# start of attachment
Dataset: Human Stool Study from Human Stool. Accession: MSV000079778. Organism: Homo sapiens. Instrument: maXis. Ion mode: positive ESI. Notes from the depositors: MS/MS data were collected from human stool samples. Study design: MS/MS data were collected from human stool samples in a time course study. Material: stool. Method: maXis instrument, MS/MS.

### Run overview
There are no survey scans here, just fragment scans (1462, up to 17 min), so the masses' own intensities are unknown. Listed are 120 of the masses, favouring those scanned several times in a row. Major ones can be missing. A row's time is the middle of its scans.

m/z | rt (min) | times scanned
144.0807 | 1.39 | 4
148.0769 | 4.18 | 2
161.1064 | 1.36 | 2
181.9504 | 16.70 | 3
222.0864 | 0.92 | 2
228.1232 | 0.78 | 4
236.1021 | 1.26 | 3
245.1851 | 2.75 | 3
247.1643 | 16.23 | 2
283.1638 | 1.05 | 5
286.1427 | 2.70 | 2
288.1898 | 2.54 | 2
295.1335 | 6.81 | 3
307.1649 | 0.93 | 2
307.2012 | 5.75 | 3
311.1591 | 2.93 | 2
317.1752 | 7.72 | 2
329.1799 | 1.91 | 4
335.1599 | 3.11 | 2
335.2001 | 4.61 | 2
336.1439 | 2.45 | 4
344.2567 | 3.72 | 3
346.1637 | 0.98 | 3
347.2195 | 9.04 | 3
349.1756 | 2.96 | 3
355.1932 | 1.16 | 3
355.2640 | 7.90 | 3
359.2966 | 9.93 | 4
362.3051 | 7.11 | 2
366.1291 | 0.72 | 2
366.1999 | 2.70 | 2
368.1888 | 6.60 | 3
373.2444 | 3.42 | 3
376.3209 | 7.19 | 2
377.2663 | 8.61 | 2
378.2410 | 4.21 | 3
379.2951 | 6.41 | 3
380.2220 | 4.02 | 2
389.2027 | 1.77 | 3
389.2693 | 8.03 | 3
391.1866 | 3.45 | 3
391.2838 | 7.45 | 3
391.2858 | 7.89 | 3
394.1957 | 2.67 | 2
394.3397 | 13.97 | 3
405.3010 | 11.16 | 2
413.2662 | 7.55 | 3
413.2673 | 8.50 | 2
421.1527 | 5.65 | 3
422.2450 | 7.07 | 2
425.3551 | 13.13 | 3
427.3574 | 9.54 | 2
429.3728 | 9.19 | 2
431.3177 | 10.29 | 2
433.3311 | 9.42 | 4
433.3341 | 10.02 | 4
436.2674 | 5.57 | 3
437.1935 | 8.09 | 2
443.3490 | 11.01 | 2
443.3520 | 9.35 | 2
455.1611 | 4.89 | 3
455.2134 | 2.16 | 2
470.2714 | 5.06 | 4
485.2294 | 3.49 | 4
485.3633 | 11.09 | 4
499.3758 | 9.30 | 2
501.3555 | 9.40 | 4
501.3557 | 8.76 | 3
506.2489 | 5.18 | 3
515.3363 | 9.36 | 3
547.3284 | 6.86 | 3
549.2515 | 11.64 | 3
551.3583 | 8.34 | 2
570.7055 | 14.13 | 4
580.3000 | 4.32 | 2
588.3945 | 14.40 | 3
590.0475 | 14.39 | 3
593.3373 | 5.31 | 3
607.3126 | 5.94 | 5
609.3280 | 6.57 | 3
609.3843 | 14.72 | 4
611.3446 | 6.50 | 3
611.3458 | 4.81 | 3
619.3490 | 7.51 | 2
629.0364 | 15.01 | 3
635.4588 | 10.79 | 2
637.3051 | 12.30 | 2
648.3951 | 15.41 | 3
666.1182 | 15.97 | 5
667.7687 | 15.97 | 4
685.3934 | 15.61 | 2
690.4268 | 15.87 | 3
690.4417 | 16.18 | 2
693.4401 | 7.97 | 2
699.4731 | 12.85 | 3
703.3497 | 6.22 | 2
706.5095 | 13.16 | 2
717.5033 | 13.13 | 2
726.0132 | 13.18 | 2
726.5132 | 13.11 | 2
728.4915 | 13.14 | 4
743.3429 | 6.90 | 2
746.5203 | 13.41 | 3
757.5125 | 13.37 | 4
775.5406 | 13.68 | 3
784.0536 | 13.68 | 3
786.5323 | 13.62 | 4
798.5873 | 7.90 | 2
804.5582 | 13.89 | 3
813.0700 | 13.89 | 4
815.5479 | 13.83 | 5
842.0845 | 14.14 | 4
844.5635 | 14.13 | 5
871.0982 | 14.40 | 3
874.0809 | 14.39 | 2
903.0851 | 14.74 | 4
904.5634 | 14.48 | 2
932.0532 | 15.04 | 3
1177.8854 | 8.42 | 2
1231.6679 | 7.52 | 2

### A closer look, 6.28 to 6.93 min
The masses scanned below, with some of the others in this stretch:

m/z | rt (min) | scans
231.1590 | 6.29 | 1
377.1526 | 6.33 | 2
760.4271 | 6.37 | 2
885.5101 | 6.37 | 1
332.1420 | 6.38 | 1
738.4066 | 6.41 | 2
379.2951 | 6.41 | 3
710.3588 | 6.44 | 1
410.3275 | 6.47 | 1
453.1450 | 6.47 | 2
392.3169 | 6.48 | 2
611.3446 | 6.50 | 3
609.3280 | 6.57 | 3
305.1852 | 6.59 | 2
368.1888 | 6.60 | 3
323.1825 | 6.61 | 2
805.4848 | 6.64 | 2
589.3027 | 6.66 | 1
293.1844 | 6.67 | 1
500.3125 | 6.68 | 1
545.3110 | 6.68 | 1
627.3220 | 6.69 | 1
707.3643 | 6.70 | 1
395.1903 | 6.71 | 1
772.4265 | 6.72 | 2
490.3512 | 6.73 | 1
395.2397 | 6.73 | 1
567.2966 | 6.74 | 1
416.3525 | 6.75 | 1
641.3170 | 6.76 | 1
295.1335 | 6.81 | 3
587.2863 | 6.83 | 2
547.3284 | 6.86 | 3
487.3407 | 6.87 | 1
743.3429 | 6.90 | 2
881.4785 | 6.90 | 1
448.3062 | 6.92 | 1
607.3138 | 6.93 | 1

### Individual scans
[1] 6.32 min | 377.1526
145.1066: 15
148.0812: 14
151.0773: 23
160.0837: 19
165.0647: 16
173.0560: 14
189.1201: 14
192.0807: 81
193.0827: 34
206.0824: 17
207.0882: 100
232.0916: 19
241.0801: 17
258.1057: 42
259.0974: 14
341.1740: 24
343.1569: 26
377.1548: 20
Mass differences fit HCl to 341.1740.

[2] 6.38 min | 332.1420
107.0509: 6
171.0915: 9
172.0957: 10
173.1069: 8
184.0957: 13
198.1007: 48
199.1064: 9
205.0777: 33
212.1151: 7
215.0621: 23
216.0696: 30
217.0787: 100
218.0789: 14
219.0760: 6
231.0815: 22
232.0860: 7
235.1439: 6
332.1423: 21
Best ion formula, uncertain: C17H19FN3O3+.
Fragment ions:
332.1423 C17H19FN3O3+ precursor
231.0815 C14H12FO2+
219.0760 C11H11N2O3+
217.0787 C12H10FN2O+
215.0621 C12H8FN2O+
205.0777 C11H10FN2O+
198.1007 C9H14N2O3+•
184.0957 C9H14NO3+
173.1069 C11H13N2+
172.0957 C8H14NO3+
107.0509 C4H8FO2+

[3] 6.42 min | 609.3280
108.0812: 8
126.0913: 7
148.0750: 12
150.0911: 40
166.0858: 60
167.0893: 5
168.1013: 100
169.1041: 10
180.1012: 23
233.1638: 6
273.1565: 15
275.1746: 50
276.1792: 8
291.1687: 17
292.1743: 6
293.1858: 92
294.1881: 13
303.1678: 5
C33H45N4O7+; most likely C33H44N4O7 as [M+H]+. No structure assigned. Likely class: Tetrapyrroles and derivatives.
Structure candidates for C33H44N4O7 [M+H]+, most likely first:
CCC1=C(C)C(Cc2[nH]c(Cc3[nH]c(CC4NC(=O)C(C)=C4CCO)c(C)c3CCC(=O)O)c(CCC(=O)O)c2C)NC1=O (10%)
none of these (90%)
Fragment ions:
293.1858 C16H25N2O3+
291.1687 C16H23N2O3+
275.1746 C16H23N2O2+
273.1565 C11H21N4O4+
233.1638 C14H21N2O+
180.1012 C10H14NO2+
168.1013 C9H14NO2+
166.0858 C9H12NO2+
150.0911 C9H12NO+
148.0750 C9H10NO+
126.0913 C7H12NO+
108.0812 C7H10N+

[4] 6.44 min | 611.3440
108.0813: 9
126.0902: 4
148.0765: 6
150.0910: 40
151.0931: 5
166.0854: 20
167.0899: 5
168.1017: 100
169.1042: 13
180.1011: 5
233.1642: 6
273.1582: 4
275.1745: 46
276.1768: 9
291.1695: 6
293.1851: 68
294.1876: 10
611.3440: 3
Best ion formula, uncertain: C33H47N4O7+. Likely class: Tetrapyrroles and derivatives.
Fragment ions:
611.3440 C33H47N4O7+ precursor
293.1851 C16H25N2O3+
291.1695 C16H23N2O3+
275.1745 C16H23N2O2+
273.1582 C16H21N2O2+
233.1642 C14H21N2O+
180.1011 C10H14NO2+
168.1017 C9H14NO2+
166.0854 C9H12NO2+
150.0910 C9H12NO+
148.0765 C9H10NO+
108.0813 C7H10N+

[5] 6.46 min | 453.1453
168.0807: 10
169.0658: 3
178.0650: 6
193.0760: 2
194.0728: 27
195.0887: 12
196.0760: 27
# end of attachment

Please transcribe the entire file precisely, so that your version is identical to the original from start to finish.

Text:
Dataset: Human Stool Study from Human Stool. Accession: MSV000079778. Organism: Homo sapiens. Instrument: maXis. Ion mode: positive ESI. Notes from the depositors: MS/MS data were collected from human stool samples. Study design: MS/MS data were collected from human stool samples in a time course study. Material: stool. Method: maXis instrument, MS/MS.

### Run overview
There are no survey scans here, just fragment scans (1462, up to 17 min), so the masses' own intensities are unknown. Listed are 120 of the masses, favouring those scanned several times in a row. Major ones can be missing. A row's time is the middle of its scans.

m/z | rt (min) | times scanned
144.0807 | 1.39 | 4
148.0769 | 4.18 | 2
161.1064 | 1.36 | 2
181.9504 | 16.70 | 3
222.0864 | 0.92 | 2
228.1232 | 0.78 | 4
236.1021 | 1.26 | 3
245.1851 | 2.75 | 3
247.1643 | 16.23 | 2
283.1638 | 1.05 | 5
286.1427 | 2.70 | 2
288.1898 | 2.54 | 2
295.1335 | 6.81 | 3
307.1649 | 0.93 | 2
307.2012 | 5.75 | 3
311.1591 | 2.93 | 2
317.1752 | 7.72 | 2
329.1799 | 1.91 | 4
335.1599 | 3.11 | 2
335.2001 | 4.61 | 2
336.1439 | 2.45 | 4
344.2567 | 3.72 | 3
346.1637 | 0.98 | 3
347.2195 | 9.04 | 3
349.1756 | 2.96 | 3
355.1932 | 1.16 | 3
355.2640 | 7.90 | 3
359.2966 | 9.93 | 4
362.3051 | 7.11 | 2
366.1291 | 0.72 | 2
366.1999 | 2.70 | 2
368.1888 | 6.60 | 3
373.2444 | 3.42 | 3
376.3209 | 7.19 | 2
377.2663 | 8.61 | 2
378.2410 | 4.21 | 3
379.2951 | 6.41 | 3
380.2220 | 4.02 | 2
389.2027 | 1.77 | 3
389.2693 | 8.03 | 3
391.1866 | 3.45 | 3
391.2838 | 7.45 | 3
391.2858 | 7.89 | 3
394.1957 | 2.67 | 2
394.3397 | 13.97 | 3
405.3010 | 11.16 | 2
413.2662 | 7.55 | 3
413.2673 | 8.50 | 2
421.1527 | 5.65 | 3
422.2450 | 7.07 | 2
425.3551 | 13.13 | 3
427.3574 | 9.54 | 2
429.3728 | 9.19 | 2
431.3177 | 10.29 | 2
433.3311 | 9.42 | 4
433.3341 | 10.02 | 4
436.2674 | 5.57 | 3
437.1935 | 8.09 | 2
443.3490 | 11.01 | 2
443.3520 | 9.35 | 2
455.1611 | 4.89 | 3
455.2134 | 2.16 | 2
470.2714 | 5.06 | 4
485.2294 | 3.49 | 4
485.3633 | 11.09 | 4
499.3758 | 9.30 | 2
501.3555 | 9.40 | 4
501.3557 | 8.76 | 3
506.2489 | 5.18 | 3
515.3363 | 9.36 | 3
547.3284 | 6.86 | 3
549.2515 | 11.64 | 3
551.3583 | 8.34 | 2
570.7055 | 14.13 | 4
580.3000 | 4.32 | 2
588.3945 | 14.40 | 3
590.0475 | 14.39 | 3
593.3373 | 5.31 | 3
607.3126 | 5.94 | 5
609.3280 | 6.57 | 3
609.3843 | 14.72 | 4
611.3446 | 6.50 | 3
611.3458 | 4.81 | 3
619.3490 | 7.51 | 2
629.0364 | 15.01 | 3
635.4588 | 10.79 | 2
637.3051 | 12.30 | 2
648.3951 | 15.41 | 3
666.1182 | 15.97 | 5
667.7687 | 15.97 | 4
685.3934 | 15.61 | 2
690.4268 | 15.87 | 3
690.4417 | 16.18 | 2
693.4401 | 7.97 | 2
699.4731 | 12.85 | 3
703.3497 | 6.22 | 2
706.5095 | 13.16 | 2
717.5033 | 13.13 | 2
726.0132 | 13.18 | 2
726.5132 | 13.11 | 2
728.4915 | 13.14 | 4
743.3429 | 6.90 | 2
746.5203 | 13.41 | 3
757.5125 | 13.37 | 4
775.5406 | 13.68 | 3
784.0536 | 13.68 | 3
786.5323 | 13.62 | 4
798.5873 | 7.90 | 2
804.5582 | 13.89 | 3
813.0700 | 13.89 | 4
815.5479 | 13.83 | 5
842.0845 | 14.14 | 4
844.5635 | 14.13 | 5
871.0982 | 14.40 | 3
874.0809 | 14.39 | 2
903.0851 | 14.74 | 4
904.5634 | 14.48 | 2
932.0532 | 15.04 | 3
1177.8854 | 8.42 | 2
1231.6679 | 7.52 | 2

### A closer look, 6.28 to 6.93 min
The masses scanned below, with some of the others in this stretch:

m/z | rt (min) | scans
231.1590 | 6.29 | 1
377.1526 | 6.33 | 2
760.4271 | 6.37 | 2
885.5101 | 6.37 | 1
332.1420 | 6.38 | 1
738.4066 | 6.41 | 2
379.2951 | 6.41 | 3
710.3588 | 6.44 | 1
410.3275 | 6.47 | 1
453.1450 | 6.47 | 2
392.3169 | 6.48 | 2
611.3446 | 6.50 | 3
609.3280 | 6.57 | 3
305.1852 | 6.59 | 2
368.1888 | 6.60 | 3
323.1825 | 6.61 | 2
805.4848 | 6.64 | 2
589.3027 | 6.66 | 1
293.1844 | 6.67 | 1
500.3125 | 6.68 | 1
545.3110 | 6.68 | 1
627.3220 | 6.69 | 1
707.3643 | 6.70 | 1
395.1903 | 6.71 | 1
772.4265 | 6.72 | 2
490.3512 | 6.73 | 1
395.2397 | 6.73 | 1
567.2966 | 6.74 | 1
416.3525 | 6.75 | 1
641.3170 | 6.76 | 1
295.1335 | 6.81 | 3
587.2863 | 6.83 | 2
547.3284 | 6.86 | 3
487.3407 | 6.87 | 1
743.3429 | 6.90 | 2
881.4785 | 6.90 | 1
448.3062 | 6.92 | 1
607.3138 | 6.93 | 1

### Individual scans
[1] 6.32 min | 377.1526
145.1066: 15
148.0812: 14
151.0773: 23
160.0837: 19
165.0647: 16
173.0560: 14
189.1201: 14
192.0807: 81
193.0827: 34
206.0824: 17
207.0882: 100
232.0916: 19
241.0801: 17
258.1057: 42
259.0974: 14
341.1740: 24
343.1569: 26
377.1548: 20
Mass differences fit HCl to 341.1740.

[2] 6.38 min | 332.1420
107.0509: 6
171.0915: 9
172.0957: 10
173.1069: 8
184.0957: 13
198.1007: 48
199.1064: 9
205.0777: 33
212.1151: 7
215.0621: 23
216.0696: 30
217.0787: 100
218.0789: 14
219.0760: 6
231.0815: 22
232.0860: 7
235.1439: 6
332.1423: 21
Best ion formula, uncertain: C17H19FN3O3+.
Fragment ions:
332.1423 C17H19FN3O3+ precursor
231.0815 C14H12FO2+
219.0760 C11H11N2O3+
217.0787 C12H10FN2O+
215.0621 C12H8FN2O+
205.0777 C11H10FN2O+
198.1007 C9H14N2O3+•
184.0957 C9H14NO3+
173.1069 C11H13N2+
172.0957 C8H14NO3+
107.0509 C4H8FO2+

[3] 6.42 min | 609.3280
108.0812: 8
126.0913: 7
148.0750: 12
150.0911: 40
166.0858: 60
167.0893: 5
168.1013: 100
169.1041: 10
180.1012: 23
233.1638: 6
273.1565: 15
275.1746: 50
276.1792: 8
291.1687: 17
292.1743: 6
293.1858: 92
294.1881: 13
303.1678: 5
C33H45N4O7+; most likely C33H44N4O7 as [M+H]+. No structure assigned. Likely class: Tetrapyrroles and derivatives.
Structure candidates for C33H44N4O7 [M+H]+, most likely first:
CCC1=C(C)C(Cc2[nH]c(Cc3[nH]c(CC4NC(=O)C(C)=C4CCO)c(C)c3CCC(=O)O)c(CCC(=O)O)c2C)NC1=O (10%)
none of these (90%)
Fragment ions:
293.1858 C16H25N2O3+
291.1687 C16H23N2O3+
275.1746 C16H23N2O2+
273.1565 C11H21N4O4+
233.1638 C14H21N2O+
180.1012 C10H14NO2+
168.1013 C9H14NO2+
166.0858 C9H12NO2+
150.0911 C9H12NO+
148.0750 C9H10NO+
126.0913 C7H12NO+
108.0812 C7H10N+

[4] 6.44 min | 611.3440
108.0813: 9
126.0902: 4
148.0765: 6
150.0910: 40
151.0931: 5
166.0854: 20
167.0899: 5
168.1017: 100
169.1042: 13
180.1011: 5
233.1642: 6
273.1582: 4
275.1745: 46
276.1768: 9
291.1695: 6
293.1851: 68
294.1876: 10
611.3440: 3
Best ion formula, uncertain: C33H47N4O7+. Likely class: Tetrapyrroles and derivatives.
Fragment ions:
611.3440 C33H47N4O7+ precursor
293.1851 C16H25N2O3+
291.1695 C16H23N2O3+
275.1745 C16H23N2O2+
273.1582 C16H21N2O2+
233.1642 C14H21N2O+
180.1011 C10H14NO2+
168.1017 C9H14NO2+
166.0854 C9H12NO2+
150.0910 C9H12NO+
148.0765 C9H10NO+
108.0813 C7H10N+

[5] 6.46 min | 453.1453
168.0807: 10
169.0658: 3
178.0650: 6
193.0760: 2
194.0728: 27
195.0887: 12
196.0760: 27